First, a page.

The law in Washington and Oregon immunizes the person who reports child abuse from liability, if the report is made in good faith. On the other hand, Washington does allow, in very narrow circumstances, suits against the police and the Department of Social and Health Services (DSHS) for negligence in investigating child abuse reports. A recent case (McCarthy v. County of Clark, No. 46347-4-II (Wash. App., Apr. 12, 2016), https://www.courts.wa.gov/opinions/pdf/46347-4.16.pdf) has narrowed the circumstances to an even narrower range than might have been thought.
This case involves the breakdown of a marriage. The mother called 911 to report that the father had struck one of their children on the head. The sheriff’s office sent a deputy to investigate. He did not interview the mother. He did not interview the child or inspect the child for injury. He did interview the grandmother, who repeated the mother’s allegations. The deputy then interviewed the father, who told him that the mother was taking medication for mental illness and was high on painkillers at the time of the 911 call. Although shown the mother’s medications, the deputy did not investigate further. Instead, he arrested the father, and failed to report the father’s statement. The district court issued a no-contact order against the father, barring him from contacting the mother or the children. A Vancouver city prosecutor charged him with fourth degree assault with a domestic violence specification.
The grandmother then took the child to the emergency room and repeated the abuse allegations. The doctor contacted DSHS. DSHS assigned an investigator, who met with the mother and arranged for a safety plan involving no contact between the father and the children. She did not contact the father because she had been told he was out of the country and because she thought it would interfere with the criminal investigation. In addition, although she claimed to have spoken to the children, one child denied it, and the other child’s day care record showed he was not at home at the time of the visit.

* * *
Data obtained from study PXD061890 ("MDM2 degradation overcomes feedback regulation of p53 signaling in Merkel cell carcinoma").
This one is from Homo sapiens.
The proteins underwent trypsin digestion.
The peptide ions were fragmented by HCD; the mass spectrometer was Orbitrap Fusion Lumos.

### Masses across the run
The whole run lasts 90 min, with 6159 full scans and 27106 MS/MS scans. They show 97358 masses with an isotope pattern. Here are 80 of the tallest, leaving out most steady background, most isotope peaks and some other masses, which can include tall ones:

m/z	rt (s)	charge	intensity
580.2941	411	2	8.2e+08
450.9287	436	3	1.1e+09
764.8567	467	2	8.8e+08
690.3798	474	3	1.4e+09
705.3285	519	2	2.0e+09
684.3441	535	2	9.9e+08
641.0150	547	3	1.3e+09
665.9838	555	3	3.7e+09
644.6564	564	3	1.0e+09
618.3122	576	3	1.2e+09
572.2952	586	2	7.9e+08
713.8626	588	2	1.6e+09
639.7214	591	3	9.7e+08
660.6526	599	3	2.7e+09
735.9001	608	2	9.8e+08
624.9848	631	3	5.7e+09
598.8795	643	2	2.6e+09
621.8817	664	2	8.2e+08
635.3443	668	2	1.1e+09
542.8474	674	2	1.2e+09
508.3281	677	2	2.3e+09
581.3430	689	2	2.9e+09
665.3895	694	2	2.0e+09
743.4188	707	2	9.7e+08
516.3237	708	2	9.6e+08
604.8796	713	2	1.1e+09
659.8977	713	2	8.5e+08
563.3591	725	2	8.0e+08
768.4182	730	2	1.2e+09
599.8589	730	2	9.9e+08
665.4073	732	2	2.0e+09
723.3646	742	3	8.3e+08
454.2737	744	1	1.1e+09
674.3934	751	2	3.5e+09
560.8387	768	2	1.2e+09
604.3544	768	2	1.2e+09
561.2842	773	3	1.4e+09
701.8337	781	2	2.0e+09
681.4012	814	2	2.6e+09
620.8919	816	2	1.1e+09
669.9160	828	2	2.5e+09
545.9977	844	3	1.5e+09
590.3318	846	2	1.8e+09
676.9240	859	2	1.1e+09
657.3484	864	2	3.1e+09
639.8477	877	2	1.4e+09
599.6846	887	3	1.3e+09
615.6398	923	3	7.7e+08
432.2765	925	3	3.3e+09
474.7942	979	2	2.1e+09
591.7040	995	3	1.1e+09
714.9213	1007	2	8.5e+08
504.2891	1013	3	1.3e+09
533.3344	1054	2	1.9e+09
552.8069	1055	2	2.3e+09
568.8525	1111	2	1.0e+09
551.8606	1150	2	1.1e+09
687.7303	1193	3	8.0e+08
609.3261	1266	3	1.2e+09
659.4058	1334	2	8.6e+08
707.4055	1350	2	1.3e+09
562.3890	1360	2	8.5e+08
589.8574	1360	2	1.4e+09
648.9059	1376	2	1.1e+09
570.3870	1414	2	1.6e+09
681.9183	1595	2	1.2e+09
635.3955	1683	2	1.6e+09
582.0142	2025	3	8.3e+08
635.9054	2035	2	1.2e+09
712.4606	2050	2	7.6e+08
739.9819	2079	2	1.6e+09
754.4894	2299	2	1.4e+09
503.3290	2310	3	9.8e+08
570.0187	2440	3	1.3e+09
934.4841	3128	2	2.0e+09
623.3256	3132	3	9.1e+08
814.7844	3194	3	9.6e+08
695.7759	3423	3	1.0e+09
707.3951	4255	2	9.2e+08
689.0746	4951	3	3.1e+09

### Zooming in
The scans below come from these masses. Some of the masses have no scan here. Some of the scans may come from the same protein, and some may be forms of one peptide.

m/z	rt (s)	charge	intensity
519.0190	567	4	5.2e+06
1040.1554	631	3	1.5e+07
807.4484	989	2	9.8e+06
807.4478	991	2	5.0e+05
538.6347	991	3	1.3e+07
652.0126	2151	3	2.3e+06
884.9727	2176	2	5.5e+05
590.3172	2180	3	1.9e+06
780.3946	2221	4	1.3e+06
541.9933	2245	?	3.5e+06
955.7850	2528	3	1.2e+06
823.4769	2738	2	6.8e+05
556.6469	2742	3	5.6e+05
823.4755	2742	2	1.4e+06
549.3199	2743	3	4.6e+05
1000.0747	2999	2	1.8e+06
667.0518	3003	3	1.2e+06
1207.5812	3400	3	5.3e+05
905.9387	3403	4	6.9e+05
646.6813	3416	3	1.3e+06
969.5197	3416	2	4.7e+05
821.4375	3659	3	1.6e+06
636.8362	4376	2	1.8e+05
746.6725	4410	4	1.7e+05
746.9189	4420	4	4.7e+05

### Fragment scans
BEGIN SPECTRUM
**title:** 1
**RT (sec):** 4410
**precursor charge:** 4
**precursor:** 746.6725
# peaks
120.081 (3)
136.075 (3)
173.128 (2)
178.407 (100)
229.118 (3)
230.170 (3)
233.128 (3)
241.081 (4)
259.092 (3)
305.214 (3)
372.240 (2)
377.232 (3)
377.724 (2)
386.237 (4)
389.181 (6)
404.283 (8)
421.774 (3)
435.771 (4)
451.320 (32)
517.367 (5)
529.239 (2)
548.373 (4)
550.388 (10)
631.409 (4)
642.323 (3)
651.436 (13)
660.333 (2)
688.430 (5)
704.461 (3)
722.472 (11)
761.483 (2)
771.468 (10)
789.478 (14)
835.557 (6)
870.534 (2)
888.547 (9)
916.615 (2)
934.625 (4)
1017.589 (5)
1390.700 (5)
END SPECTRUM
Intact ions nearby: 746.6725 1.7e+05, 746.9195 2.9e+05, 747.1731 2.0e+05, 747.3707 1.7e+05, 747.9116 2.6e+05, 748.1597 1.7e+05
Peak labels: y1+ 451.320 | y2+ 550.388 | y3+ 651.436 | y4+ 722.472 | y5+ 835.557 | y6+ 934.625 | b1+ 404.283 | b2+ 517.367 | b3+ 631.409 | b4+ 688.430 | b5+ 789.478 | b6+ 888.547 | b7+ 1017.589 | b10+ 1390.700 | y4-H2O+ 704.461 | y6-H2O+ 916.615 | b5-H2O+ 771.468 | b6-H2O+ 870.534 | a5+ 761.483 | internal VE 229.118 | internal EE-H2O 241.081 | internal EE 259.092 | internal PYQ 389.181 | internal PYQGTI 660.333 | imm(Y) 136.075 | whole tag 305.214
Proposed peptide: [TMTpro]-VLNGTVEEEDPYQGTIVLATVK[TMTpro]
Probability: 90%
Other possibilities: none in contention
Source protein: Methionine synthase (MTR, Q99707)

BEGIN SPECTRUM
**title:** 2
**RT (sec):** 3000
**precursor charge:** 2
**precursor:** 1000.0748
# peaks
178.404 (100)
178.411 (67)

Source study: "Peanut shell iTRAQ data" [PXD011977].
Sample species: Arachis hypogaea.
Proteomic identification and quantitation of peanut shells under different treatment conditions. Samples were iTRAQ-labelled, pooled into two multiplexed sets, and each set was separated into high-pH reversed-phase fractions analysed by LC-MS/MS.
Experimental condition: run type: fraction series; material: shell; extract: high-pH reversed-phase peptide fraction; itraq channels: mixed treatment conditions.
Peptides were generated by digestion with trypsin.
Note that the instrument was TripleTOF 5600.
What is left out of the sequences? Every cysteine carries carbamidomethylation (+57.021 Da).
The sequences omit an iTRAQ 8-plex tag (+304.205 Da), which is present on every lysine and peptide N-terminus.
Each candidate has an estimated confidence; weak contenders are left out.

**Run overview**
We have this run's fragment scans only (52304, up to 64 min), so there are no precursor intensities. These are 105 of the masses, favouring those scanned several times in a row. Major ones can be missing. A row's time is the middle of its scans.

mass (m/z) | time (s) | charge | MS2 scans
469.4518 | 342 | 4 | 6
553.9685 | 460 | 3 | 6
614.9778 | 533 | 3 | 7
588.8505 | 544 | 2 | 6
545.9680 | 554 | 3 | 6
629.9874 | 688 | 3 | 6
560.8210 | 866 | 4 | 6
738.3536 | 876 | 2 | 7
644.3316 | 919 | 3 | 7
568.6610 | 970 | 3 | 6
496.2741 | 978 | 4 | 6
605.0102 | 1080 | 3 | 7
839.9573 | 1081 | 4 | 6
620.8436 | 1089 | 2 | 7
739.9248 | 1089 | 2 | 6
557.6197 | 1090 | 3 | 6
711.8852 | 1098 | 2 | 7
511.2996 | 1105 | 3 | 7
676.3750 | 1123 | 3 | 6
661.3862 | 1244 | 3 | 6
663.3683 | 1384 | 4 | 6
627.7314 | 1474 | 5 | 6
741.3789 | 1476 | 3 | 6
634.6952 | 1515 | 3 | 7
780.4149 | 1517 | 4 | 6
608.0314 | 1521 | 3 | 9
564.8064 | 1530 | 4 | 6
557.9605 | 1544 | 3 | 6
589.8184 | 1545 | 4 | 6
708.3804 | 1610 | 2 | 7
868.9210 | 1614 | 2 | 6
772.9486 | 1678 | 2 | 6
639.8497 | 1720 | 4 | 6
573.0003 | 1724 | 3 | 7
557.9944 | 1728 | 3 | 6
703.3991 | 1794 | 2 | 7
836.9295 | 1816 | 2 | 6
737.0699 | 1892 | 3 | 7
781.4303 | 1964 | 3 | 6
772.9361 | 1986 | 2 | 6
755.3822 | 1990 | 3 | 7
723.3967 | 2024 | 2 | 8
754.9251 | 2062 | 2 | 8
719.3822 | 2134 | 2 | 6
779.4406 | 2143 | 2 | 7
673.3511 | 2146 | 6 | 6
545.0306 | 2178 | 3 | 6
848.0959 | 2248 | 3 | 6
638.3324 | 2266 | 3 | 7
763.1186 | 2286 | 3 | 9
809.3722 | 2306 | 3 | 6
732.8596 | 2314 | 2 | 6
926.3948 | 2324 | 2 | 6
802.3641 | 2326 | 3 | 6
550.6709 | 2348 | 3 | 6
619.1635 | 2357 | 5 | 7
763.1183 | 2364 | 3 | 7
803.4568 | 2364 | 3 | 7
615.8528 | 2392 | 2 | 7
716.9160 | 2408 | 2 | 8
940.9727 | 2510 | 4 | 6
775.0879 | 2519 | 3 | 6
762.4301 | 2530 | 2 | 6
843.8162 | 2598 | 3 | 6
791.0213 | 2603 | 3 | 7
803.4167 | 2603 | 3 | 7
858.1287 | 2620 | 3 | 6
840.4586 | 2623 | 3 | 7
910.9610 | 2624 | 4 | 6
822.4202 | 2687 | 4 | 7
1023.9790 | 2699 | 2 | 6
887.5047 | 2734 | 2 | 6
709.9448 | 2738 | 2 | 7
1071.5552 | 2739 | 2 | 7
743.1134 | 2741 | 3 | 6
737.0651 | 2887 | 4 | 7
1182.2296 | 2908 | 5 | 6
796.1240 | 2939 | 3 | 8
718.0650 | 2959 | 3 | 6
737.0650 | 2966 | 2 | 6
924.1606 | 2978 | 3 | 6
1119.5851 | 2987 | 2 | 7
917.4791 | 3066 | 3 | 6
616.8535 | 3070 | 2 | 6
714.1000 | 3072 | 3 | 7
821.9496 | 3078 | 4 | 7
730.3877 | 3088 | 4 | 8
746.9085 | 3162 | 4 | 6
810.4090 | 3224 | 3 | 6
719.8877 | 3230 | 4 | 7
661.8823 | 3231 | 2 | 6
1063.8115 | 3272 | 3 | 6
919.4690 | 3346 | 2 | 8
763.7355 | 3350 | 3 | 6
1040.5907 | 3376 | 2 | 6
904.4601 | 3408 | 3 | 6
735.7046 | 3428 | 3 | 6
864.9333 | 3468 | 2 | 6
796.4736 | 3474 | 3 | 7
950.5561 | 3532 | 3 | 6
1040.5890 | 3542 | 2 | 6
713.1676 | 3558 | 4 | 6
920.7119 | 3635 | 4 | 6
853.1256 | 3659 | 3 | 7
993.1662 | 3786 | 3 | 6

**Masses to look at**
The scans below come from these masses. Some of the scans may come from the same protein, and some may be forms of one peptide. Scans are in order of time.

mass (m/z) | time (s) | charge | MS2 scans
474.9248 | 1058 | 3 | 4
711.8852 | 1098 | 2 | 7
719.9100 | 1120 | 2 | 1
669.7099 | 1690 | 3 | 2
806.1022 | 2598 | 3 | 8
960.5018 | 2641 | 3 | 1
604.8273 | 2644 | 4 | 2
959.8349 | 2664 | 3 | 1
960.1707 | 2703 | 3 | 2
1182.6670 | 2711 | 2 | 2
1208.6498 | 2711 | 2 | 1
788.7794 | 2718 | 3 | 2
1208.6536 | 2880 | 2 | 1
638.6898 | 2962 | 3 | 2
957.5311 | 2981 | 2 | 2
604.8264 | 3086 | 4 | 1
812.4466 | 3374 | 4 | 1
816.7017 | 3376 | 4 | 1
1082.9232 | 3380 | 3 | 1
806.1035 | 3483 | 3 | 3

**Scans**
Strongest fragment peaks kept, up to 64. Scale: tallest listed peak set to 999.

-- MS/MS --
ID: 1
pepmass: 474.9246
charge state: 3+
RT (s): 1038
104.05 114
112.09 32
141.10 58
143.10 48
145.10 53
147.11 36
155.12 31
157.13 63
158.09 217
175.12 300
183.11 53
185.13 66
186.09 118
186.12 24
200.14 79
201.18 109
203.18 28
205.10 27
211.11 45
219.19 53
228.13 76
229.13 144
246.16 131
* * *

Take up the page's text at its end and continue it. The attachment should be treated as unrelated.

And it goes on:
The mother then independently obtained a protective order against the father, and filed a divorce petition. The parents agreed to an interim order restraining each of the parents from contacting the other and allowing the father limited contact with the child not involved in the alleged abuse. The order contained a warning that violation was a criminal offense.
The mother, allegedly at the instigation of the city prosecutor, alleged three violations of the no-contact order. The prosecutor added three counts of violations of the order to the charges.
At this point, the city prosecutor and the father’s defense attorney interviewed the child not alleged to have been abused. He denied that the father had struck the other child. This information does not appear to have been reported to DSHS.
Next, the mother claimed that the father had given her a letter with detailed requests to delete e-mails and deny the charges. The city prosecutor forwarded the case to the county prosecuting attorney, who charged the father with witness tampering and fourth degree assault. The city’s charges were then dismissed. The court extended the no-contact order to cover a 500 foot radius of the allegedly abused child’s home or school. The divorce court also issued a restraining order prohibiting all contact between the father and the child not alleged to have been struck.